NEW YORK, NY.-
On 28 January 2010, Sothebys
New York will offer a painting that has been at the center of one of the art worlds most heated debates for over eighty years: Portrait of a Woman, called "La Belle Ferronnière" by a follower of Leonardo da Vinci (est. $300/500,000). Depicting a lady in three-quarters profile, the portrait is another version of a composition in the Louvre, now believed to be by either Leonardo or one of his pupils, depicting Lucrezia Crivelli, a mistress of Ludovico Sforza, the Duke of Milan. Since the widely publicized 1929 slander trial of the art worlds foremost international expert, Sir Joseph Duveen, "La Belle Ferronnières" attribution has been fiercely contested, raising questions of connoisseurship, authenticity, and the role of science in art history in the 21st Century. The pictures intricate story has fascinated readers for decades; the trial was closely followed by 'Time and New York Times' readers in the 1920s and is today the subject of a recently published book, 'The American Leonardo: A Tale of Obsession, Art and Money', written by John Brewer. After decades out of public view, La Belle Ferronnière will be exhibited at Sothebys Los Angeles office on 13 January and at Sothebys New York galleries beginning 23 January 2010.
La Belle Ferronnière was given as a wedding gift in 1920 to Harry Hahn, an American serviceman during World War I, and his French bride, Andrée. Given by Andrées godmother, the painting was believed to be by Leonardo, and had been authenticated by a French art expert, who was, however, not an Italian Renaissance expert. After returning home to Kansas City, the Hahns endeavored to sell the picture, with a supposed deal in place to sell it to the Kansas City Art Institute for the princely sum of $250,000. Sir Joseph Duveen was recognized as the art worlds leading dealer, and helped craft such famed American collections as those of Andrew Mellon, John Pierpont Morgan, Sr., and John D. Rockefeller Jr. When, on 17 June 1920, a New York World reporter, having heard of the sale of a Leonardo picture, phoned Duveen in the middle of the night for a comment, the venerable art connoisseur declared it was surely a fake. Thus began the battle over the Hahn Leonardo. After the deal with the Kansas City Art Institute as well as others fell through, Andrée Hahn sued Joseph Duveen for slander and damages of $500,000, claiming that Duveens comments were not only false, but designed to drive the picture from the market in his quest for control of the art market.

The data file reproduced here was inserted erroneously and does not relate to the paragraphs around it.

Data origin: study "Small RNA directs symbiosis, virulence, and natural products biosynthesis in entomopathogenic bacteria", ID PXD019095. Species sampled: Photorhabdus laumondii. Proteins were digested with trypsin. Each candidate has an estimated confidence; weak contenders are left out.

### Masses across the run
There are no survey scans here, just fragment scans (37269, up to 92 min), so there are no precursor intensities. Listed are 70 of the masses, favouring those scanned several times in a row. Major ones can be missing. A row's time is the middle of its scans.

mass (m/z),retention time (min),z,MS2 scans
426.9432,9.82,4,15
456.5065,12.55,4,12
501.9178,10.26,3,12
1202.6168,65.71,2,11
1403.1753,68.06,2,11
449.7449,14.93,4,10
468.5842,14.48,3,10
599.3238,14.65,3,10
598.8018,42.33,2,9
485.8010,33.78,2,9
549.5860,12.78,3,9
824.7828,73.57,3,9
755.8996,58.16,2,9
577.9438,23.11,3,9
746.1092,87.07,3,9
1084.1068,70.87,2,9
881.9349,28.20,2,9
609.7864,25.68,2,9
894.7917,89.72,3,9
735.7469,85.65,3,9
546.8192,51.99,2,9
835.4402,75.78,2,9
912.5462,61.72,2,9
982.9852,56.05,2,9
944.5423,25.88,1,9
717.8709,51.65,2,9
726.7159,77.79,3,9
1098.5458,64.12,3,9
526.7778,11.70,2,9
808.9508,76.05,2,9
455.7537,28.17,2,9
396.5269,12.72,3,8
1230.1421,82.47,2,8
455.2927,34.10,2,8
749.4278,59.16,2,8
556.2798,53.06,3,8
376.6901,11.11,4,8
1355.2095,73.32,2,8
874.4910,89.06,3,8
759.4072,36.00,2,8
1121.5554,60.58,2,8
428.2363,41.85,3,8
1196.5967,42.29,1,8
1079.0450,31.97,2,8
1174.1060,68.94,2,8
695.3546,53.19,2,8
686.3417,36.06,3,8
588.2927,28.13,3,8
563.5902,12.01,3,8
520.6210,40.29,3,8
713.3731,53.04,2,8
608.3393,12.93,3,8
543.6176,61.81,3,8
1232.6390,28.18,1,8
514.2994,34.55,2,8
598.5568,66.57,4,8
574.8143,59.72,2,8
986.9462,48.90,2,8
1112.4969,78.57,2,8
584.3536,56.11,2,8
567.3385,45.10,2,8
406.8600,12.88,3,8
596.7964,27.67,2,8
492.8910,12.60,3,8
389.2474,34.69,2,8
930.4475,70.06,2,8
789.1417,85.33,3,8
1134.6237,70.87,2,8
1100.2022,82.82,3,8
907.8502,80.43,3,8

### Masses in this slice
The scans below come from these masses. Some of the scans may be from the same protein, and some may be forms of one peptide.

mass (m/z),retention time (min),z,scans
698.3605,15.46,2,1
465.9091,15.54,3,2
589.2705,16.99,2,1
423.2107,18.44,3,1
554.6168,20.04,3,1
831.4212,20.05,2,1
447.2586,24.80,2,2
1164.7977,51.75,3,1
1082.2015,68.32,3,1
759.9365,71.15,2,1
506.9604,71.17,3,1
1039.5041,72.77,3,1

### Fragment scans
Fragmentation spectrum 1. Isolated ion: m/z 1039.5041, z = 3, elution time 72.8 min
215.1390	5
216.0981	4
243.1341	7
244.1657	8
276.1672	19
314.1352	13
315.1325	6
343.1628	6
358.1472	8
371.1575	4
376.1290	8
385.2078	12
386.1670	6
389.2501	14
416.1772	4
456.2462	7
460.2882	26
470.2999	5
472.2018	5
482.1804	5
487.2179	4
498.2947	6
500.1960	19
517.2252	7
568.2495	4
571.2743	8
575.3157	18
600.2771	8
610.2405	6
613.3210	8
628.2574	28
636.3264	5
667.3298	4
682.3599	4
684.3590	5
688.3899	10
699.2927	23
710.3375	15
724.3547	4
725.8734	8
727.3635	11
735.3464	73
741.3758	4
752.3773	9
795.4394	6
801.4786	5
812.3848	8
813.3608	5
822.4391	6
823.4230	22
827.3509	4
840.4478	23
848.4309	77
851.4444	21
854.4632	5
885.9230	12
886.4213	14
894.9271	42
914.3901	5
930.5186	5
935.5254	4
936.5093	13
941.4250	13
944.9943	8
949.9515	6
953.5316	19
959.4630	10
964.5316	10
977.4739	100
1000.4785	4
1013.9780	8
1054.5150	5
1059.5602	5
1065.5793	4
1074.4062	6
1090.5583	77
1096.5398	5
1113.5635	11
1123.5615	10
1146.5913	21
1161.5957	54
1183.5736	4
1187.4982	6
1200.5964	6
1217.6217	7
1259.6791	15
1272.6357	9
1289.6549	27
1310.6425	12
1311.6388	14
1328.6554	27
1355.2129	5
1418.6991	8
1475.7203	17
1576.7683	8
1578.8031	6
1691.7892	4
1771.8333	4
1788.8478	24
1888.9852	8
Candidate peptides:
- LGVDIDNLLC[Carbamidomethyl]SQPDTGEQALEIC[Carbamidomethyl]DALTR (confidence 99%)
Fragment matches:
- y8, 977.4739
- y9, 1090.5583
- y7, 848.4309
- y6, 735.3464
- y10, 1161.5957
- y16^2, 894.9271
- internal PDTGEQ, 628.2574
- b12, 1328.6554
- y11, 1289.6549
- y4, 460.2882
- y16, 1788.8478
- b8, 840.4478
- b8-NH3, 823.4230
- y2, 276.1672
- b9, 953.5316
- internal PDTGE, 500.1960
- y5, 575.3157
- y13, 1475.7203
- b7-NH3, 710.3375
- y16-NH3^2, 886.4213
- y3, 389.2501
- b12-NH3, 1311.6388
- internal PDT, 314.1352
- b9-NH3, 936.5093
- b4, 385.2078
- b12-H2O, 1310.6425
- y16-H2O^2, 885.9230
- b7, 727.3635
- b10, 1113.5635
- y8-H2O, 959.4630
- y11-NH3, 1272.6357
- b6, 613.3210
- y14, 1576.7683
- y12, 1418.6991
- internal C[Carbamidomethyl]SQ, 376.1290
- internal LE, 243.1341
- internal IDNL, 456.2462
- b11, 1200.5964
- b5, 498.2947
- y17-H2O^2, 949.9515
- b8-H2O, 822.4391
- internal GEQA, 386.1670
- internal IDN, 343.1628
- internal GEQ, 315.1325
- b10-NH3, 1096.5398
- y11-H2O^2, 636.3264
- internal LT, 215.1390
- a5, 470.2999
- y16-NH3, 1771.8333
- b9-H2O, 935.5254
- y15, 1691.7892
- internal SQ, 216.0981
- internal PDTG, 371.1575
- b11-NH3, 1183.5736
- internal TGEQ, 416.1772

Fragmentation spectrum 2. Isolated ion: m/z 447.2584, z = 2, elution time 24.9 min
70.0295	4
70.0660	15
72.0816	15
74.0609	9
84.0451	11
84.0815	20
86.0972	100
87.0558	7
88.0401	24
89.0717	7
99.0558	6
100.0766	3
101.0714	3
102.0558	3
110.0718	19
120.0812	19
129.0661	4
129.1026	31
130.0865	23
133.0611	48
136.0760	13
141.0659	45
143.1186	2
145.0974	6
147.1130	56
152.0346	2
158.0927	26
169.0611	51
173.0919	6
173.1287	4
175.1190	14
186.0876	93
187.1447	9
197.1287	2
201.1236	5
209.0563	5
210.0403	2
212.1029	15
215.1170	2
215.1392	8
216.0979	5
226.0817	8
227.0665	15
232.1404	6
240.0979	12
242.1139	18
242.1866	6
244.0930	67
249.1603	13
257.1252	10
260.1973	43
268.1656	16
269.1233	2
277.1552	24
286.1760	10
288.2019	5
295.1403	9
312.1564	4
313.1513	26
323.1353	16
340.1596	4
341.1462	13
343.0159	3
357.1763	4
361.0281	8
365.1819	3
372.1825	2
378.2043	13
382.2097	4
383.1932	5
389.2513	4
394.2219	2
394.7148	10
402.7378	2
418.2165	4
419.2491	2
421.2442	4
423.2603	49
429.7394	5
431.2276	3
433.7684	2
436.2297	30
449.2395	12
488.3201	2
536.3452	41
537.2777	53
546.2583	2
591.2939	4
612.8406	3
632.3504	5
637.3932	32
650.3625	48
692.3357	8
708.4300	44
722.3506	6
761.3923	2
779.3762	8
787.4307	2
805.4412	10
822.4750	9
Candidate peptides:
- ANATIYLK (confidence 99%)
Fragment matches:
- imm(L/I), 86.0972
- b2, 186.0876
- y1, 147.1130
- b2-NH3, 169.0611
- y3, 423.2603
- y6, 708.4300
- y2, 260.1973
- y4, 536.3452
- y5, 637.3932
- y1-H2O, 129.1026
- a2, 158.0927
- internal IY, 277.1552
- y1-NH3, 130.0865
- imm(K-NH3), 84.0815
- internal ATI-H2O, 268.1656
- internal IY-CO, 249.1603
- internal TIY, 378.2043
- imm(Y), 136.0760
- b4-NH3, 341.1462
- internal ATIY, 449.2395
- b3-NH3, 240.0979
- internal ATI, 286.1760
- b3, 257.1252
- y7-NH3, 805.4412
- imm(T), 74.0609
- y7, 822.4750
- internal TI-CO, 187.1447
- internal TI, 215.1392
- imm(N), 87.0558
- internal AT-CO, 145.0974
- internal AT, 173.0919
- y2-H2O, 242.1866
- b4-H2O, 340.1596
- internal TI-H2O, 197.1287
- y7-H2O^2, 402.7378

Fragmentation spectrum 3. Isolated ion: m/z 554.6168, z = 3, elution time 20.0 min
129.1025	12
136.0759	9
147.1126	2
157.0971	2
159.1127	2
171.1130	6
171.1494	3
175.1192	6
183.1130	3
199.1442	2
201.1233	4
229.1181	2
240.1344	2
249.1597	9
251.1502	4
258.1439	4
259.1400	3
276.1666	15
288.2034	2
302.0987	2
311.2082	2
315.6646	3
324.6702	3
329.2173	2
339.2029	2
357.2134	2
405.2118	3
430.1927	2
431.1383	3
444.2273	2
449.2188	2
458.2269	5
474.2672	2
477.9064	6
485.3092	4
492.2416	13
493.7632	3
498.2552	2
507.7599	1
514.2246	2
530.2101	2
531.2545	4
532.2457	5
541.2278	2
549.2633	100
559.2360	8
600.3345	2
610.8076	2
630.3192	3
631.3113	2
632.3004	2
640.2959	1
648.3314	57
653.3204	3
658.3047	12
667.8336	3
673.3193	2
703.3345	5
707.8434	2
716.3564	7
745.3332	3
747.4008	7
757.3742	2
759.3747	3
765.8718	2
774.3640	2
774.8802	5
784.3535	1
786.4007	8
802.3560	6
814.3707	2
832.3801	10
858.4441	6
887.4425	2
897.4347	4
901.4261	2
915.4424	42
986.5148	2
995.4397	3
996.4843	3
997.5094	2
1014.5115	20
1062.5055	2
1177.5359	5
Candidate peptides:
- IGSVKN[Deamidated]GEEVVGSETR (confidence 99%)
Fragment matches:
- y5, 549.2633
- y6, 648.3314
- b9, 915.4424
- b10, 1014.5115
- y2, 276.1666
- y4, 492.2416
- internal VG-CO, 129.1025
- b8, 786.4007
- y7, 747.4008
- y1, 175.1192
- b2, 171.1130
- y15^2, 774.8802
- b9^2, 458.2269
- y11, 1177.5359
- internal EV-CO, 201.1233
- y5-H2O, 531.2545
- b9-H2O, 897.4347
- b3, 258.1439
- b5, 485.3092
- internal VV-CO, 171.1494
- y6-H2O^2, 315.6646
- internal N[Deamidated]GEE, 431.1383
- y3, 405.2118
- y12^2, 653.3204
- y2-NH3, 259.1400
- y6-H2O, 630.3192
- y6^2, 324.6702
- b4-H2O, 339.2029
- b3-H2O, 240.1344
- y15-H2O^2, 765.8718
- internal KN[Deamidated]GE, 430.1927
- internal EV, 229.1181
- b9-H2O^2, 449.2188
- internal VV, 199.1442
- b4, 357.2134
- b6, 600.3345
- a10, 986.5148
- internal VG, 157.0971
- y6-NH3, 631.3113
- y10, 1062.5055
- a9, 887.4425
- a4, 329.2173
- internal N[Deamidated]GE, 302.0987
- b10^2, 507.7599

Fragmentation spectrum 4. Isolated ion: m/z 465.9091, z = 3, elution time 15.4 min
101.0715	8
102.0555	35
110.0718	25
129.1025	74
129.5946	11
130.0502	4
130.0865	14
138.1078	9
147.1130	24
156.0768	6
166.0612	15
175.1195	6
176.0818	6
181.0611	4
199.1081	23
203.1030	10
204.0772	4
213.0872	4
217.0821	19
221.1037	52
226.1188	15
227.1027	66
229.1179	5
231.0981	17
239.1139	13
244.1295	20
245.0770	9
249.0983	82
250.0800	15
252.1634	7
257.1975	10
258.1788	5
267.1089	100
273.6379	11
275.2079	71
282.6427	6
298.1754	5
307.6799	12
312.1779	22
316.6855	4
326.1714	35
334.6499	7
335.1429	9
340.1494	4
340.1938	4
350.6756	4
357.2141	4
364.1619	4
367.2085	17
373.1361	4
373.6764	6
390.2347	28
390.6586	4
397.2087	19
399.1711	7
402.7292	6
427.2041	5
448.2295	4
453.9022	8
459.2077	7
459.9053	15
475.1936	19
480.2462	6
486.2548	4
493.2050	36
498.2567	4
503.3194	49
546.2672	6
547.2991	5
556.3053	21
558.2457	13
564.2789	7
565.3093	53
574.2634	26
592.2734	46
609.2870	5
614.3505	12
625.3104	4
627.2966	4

In 1929, Andrée Hahns suit against Duveen came to trial in New York State Supreme Court. While the Hahns aimed to affirm their attribution to Leonardo, Duveen argued that not only was the Hahns picture not by the Renaissance master, but it was in fact a later copy. Duveen, who had rallied a series of highly respected experts to corroborate his opinion, expected a handy victory; however, as the trial began, it became clear that the jury was not in his favor. The American jury had little patience for European experts who offered their superior eyes as proof of the paintings attribution and could provide little concrete evidence. At the trials conclusion, the jury was unable to reach a decision, voting nine to three in favor of the Hahns. Sir Joseph Duveen settled out of court before a retrial began, paying Andrée Hahn $60,000.
The settlement did little to change the markets opinion of the authenticity of the Hahns picture, however. Duveen continued to dominate the international art market, and the picture was locked away in a bank vault. In 1946, Harry Hahn published his own account of the trial, The Rape of La Belle, in which he lambasts Duveens lust for power and vengeful attack on the picture. While several private sale attempts were made throughout the second half of the twentieth century, none were successful and the work disappeared from public view.
The debate over the pictures authorship has, however, persisted to present day. In 1993, La Belle Ferronnière was examined by a leading Leonardo expert, who concluded that while the painting was not by Leonardo, it did in fact have age, and suggested that it dated to the first half of the 17th Century. Recent scientific analysis of the pigments used confirms that conjecture and suggests the work was painted by a French artist, or someone using French materials, before 1750. Such findings are enticing, for they suggest that after over eighty years, La Belle Ferronnière may finally emerge not only from the shadow of Leonardo da Vinci, but from close to a century of controversy and critical neglect.